Syrians living in Jordan shout slogans against Syrian President Bashar al-Assad after morning prayers on the first day of Eid Al-Fitr outside the Syrian embassy in Amman
Violence in Syria threatens to spread south through the Golan Heights into Israel. Reuters

Despite months of protests and with the International Community growing impatient the al-Assad regime still continues its crackdown as deaths of several protesters security personnel were reported in Syria on Sunday as the head of the International Committee of the Red Cross (ICRC) visited Damascus.

Jakob Kellenberger, the ICRC chief is in the Syrian capital to seek access to activists arrested throughout the six month uprising.

However, despite the visit, the Local Co-ordination Committees, an activist network, said at least 14 people were shot dead across Syria and arrest were reported in the capital Damascus and in the northern port city of Latakia and to Deir Ezzor, near the Iraqi border.

Taking its usual approach the al-Assad government acknowledged that nine people died but added it occurred when an "armed gang" opened fire with machine guns at a military bus in central Syria.

With the relationship between the security forces and the protestors worsening, a small number of retaliatory killings in areas subjected to the most brutal crackdowns have been reported, which will be used by al-Assad to comfort his "armed gang" theory.

As an intense sentiment of distrust and fear reigns in the country, some resident reveal they have decided to arm themselves but insist they would only use the weapons in retaliation.

The proliferation of arms could prove dangerous for Syria as tensions could soon spiral out of control. Despite six months of largely peaceful protests calling for al-Assad to step down, the Syrian leader is still firmly in power, defying his critics. While many members of the international community have become distant with the regime, even imposing sanctions, an intervention has been ruled out and with no regime change in sight protesters could be tempted to try more aggressive measures.

However despite more protests and more deaths, President al-Assad seems to have changed one element of his strategy as more foreign convoys are given access to the country.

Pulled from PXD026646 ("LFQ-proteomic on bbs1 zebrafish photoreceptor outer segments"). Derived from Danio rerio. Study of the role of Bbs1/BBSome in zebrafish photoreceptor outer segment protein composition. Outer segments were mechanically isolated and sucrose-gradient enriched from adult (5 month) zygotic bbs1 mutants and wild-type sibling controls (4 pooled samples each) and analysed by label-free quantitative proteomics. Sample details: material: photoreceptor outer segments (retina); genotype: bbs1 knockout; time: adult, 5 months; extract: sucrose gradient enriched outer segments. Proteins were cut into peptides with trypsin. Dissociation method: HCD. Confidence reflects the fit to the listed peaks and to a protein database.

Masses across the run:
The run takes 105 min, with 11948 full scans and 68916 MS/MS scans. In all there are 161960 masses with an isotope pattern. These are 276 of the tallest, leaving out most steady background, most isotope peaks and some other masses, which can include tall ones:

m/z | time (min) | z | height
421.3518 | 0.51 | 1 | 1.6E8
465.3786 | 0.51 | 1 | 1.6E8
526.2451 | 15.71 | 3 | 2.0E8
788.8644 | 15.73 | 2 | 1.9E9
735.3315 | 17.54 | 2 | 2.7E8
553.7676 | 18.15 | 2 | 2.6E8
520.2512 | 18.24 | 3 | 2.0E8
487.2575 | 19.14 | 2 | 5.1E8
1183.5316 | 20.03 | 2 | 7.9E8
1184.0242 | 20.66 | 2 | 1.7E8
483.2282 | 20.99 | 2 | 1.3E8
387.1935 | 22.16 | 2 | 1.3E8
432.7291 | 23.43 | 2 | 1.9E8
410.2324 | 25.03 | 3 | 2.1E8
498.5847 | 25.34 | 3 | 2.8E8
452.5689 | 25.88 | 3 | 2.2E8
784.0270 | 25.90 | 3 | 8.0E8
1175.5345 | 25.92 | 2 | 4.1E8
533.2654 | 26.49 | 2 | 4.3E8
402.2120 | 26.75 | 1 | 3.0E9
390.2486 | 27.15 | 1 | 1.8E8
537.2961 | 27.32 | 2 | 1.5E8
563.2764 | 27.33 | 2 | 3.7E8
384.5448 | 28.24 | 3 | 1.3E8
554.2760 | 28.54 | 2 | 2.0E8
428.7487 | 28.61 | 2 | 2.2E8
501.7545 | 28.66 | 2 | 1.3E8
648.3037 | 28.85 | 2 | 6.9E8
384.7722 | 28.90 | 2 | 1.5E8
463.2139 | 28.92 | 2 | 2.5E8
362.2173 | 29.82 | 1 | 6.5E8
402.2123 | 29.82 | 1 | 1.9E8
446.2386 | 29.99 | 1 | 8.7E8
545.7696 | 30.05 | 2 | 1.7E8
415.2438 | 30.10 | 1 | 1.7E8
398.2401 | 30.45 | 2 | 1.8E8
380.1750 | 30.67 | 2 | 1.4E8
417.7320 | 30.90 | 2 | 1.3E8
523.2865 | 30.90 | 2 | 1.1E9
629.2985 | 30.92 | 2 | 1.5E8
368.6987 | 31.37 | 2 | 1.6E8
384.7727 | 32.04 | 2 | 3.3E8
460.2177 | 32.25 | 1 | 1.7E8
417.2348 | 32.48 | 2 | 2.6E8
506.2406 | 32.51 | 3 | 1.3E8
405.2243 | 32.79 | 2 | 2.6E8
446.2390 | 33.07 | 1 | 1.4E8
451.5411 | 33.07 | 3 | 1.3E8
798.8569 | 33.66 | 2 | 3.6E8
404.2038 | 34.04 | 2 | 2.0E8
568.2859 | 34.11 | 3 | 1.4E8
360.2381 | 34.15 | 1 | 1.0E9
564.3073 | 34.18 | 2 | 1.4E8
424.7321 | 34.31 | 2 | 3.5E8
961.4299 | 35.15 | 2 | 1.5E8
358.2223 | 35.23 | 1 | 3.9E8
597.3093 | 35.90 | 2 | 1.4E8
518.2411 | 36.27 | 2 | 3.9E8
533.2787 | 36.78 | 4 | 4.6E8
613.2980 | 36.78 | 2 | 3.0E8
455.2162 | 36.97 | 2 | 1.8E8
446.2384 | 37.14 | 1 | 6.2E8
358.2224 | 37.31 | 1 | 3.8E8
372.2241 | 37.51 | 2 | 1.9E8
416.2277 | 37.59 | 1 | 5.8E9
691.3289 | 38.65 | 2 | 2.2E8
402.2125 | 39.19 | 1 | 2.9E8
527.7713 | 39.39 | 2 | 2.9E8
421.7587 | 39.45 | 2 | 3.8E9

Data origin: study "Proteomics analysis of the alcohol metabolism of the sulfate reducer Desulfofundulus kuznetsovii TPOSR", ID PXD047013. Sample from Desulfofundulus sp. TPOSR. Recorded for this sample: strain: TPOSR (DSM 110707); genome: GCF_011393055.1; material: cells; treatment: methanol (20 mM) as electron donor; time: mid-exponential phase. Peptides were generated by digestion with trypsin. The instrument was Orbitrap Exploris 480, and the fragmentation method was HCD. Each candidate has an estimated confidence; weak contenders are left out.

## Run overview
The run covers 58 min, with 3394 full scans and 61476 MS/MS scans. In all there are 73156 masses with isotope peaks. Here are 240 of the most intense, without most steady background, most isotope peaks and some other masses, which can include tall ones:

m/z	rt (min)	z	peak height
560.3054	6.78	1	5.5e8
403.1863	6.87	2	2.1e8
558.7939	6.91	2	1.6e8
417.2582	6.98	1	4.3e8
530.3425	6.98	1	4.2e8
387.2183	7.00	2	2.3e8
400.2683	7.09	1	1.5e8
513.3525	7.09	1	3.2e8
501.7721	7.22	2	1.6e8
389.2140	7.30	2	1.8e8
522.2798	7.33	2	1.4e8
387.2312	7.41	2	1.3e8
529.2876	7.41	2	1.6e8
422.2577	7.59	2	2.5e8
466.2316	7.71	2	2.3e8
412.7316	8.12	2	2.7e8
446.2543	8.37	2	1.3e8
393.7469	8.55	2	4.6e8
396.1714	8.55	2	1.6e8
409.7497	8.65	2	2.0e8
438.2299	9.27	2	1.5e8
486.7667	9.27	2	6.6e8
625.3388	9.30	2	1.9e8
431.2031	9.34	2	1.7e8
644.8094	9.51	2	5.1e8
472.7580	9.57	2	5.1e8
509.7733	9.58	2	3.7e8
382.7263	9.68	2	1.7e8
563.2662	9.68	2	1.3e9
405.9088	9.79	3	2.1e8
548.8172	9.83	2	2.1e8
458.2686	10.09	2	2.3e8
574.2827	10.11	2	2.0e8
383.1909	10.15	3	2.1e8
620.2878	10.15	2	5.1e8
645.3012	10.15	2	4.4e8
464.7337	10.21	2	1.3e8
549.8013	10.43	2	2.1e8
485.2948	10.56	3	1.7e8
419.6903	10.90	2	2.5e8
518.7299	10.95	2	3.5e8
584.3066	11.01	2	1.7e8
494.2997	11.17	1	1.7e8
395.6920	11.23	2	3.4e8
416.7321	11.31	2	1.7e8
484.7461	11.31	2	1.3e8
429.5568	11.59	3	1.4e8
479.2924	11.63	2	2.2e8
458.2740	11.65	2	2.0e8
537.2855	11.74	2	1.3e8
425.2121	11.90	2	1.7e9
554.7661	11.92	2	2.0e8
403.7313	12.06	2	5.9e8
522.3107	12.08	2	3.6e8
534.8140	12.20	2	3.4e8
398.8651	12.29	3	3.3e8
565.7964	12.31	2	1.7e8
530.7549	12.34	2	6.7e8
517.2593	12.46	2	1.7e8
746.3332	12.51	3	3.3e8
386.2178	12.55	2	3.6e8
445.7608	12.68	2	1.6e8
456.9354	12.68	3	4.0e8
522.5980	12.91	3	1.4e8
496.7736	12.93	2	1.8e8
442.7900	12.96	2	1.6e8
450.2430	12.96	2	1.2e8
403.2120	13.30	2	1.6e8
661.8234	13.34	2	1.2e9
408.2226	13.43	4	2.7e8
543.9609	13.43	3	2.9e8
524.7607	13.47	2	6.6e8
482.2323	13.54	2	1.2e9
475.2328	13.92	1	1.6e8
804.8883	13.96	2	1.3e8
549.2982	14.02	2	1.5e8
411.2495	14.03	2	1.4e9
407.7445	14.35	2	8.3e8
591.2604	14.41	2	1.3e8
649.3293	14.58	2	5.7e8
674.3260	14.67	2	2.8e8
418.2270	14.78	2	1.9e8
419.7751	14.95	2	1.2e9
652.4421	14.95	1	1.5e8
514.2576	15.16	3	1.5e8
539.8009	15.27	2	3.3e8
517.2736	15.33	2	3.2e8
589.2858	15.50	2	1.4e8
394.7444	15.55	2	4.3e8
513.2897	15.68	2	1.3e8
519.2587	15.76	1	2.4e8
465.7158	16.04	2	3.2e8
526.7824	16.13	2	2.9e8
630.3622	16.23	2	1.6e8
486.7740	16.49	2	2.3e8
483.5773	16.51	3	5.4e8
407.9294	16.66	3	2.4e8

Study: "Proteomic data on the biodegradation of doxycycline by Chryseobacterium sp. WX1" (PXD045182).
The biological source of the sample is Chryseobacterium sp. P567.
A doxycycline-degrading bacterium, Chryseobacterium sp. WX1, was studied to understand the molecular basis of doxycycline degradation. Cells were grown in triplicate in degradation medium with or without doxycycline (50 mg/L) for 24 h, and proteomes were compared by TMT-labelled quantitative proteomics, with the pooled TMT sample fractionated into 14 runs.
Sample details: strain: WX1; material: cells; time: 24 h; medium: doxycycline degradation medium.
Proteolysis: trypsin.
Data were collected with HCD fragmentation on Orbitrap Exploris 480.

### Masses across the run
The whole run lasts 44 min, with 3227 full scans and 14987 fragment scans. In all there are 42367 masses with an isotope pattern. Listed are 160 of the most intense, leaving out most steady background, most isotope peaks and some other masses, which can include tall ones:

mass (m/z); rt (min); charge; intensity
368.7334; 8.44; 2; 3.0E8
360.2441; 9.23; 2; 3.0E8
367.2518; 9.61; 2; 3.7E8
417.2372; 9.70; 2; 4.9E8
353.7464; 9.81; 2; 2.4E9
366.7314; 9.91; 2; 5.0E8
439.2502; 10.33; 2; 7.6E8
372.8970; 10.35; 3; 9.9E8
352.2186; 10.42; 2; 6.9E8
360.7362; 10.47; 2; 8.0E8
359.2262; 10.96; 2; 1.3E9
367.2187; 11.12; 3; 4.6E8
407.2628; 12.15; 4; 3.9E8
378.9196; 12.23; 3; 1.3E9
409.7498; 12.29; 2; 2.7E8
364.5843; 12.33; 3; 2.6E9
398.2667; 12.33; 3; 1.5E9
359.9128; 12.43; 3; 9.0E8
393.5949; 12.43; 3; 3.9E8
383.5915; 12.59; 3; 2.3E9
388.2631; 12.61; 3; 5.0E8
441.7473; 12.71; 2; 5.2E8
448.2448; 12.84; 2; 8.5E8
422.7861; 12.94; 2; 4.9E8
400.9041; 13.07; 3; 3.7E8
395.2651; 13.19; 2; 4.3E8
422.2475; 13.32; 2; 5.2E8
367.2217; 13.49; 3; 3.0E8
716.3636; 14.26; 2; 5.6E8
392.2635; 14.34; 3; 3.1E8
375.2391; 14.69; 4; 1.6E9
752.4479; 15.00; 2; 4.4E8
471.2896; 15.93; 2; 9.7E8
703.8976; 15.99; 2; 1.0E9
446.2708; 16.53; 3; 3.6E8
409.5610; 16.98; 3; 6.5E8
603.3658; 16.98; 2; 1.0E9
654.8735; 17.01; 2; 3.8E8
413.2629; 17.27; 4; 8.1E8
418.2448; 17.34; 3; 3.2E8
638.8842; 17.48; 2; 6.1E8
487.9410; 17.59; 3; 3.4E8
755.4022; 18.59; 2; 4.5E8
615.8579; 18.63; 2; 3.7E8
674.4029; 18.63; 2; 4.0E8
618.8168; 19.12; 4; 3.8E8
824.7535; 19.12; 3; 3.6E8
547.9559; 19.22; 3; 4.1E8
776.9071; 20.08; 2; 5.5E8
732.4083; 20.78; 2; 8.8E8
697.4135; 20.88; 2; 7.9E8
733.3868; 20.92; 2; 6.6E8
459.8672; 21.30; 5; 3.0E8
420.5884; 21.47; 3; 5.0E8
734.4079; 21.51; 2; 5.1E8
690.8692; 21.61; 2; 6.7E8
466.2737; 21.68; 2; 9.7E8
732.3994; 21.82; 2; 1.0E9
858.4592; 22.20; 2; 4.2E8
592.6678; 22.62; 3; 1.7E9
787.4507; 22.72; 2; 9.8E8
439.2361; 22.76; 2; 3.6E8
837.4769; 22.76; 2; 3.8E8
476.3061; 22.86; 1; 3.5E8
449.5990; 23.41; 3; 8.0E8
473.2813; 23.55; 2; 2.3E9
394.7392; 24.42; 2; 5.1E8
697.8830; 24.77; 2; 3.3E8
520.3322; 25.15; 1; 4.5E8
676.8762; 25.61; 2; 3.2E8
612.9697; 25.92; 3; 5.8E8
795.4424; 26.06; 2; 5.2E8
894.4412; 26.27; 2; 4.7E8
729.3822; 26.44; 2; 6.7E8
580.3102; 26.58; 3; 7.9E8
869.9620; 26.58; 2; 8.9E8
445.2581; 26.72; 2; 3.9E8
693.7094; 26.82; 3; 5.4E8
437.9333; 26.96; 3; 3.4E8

In addition to the ICRC chief, Jakob Kellenberger, who met the foreign minister, Walid al-Muallem, and is scheduled to meet the president, Bashar al-Assad, on Monday, Nabil al-Araby, the head of the Arab League, said he had been given permission to visit Damascus.

Last week a UN humanitarian delegation visited cities including Latakia and Homs, where government forces reportedly opened fire at protesters as the delegation was leaving the city.

"The Syrian government told me that it welcomes the visit of the secretary general at any time and it will probably be this week," Araby told a press conference in Cairo.

Meanwhile, Saturday the EU imposed sanctions on four of Syria's leading businessmen for alleged financial support of the regime, and a European oil embargo was passed. The EU oil embargo is set to hit Syria harder than the U.S. one as the majority of Syrian is sold to France, Germany, Italy and the Netherlands.

As the violence from the regime security forces is on-going, it is surprising al-Assad has decided to become more flexible when it comes to allowing foreign humanitarian or political convoys in the country. As tensions run high, al-Assad might use the civilians arming themselves for protection, as an illustration of the disorder he has been talking about for the last six month, which would cleverly take the focus away from the atrocities committed by the regime's forces, and would be more plausible than thinking he is now willing to bow down to an international pressure he has been ignoring since the beginning of the uprising.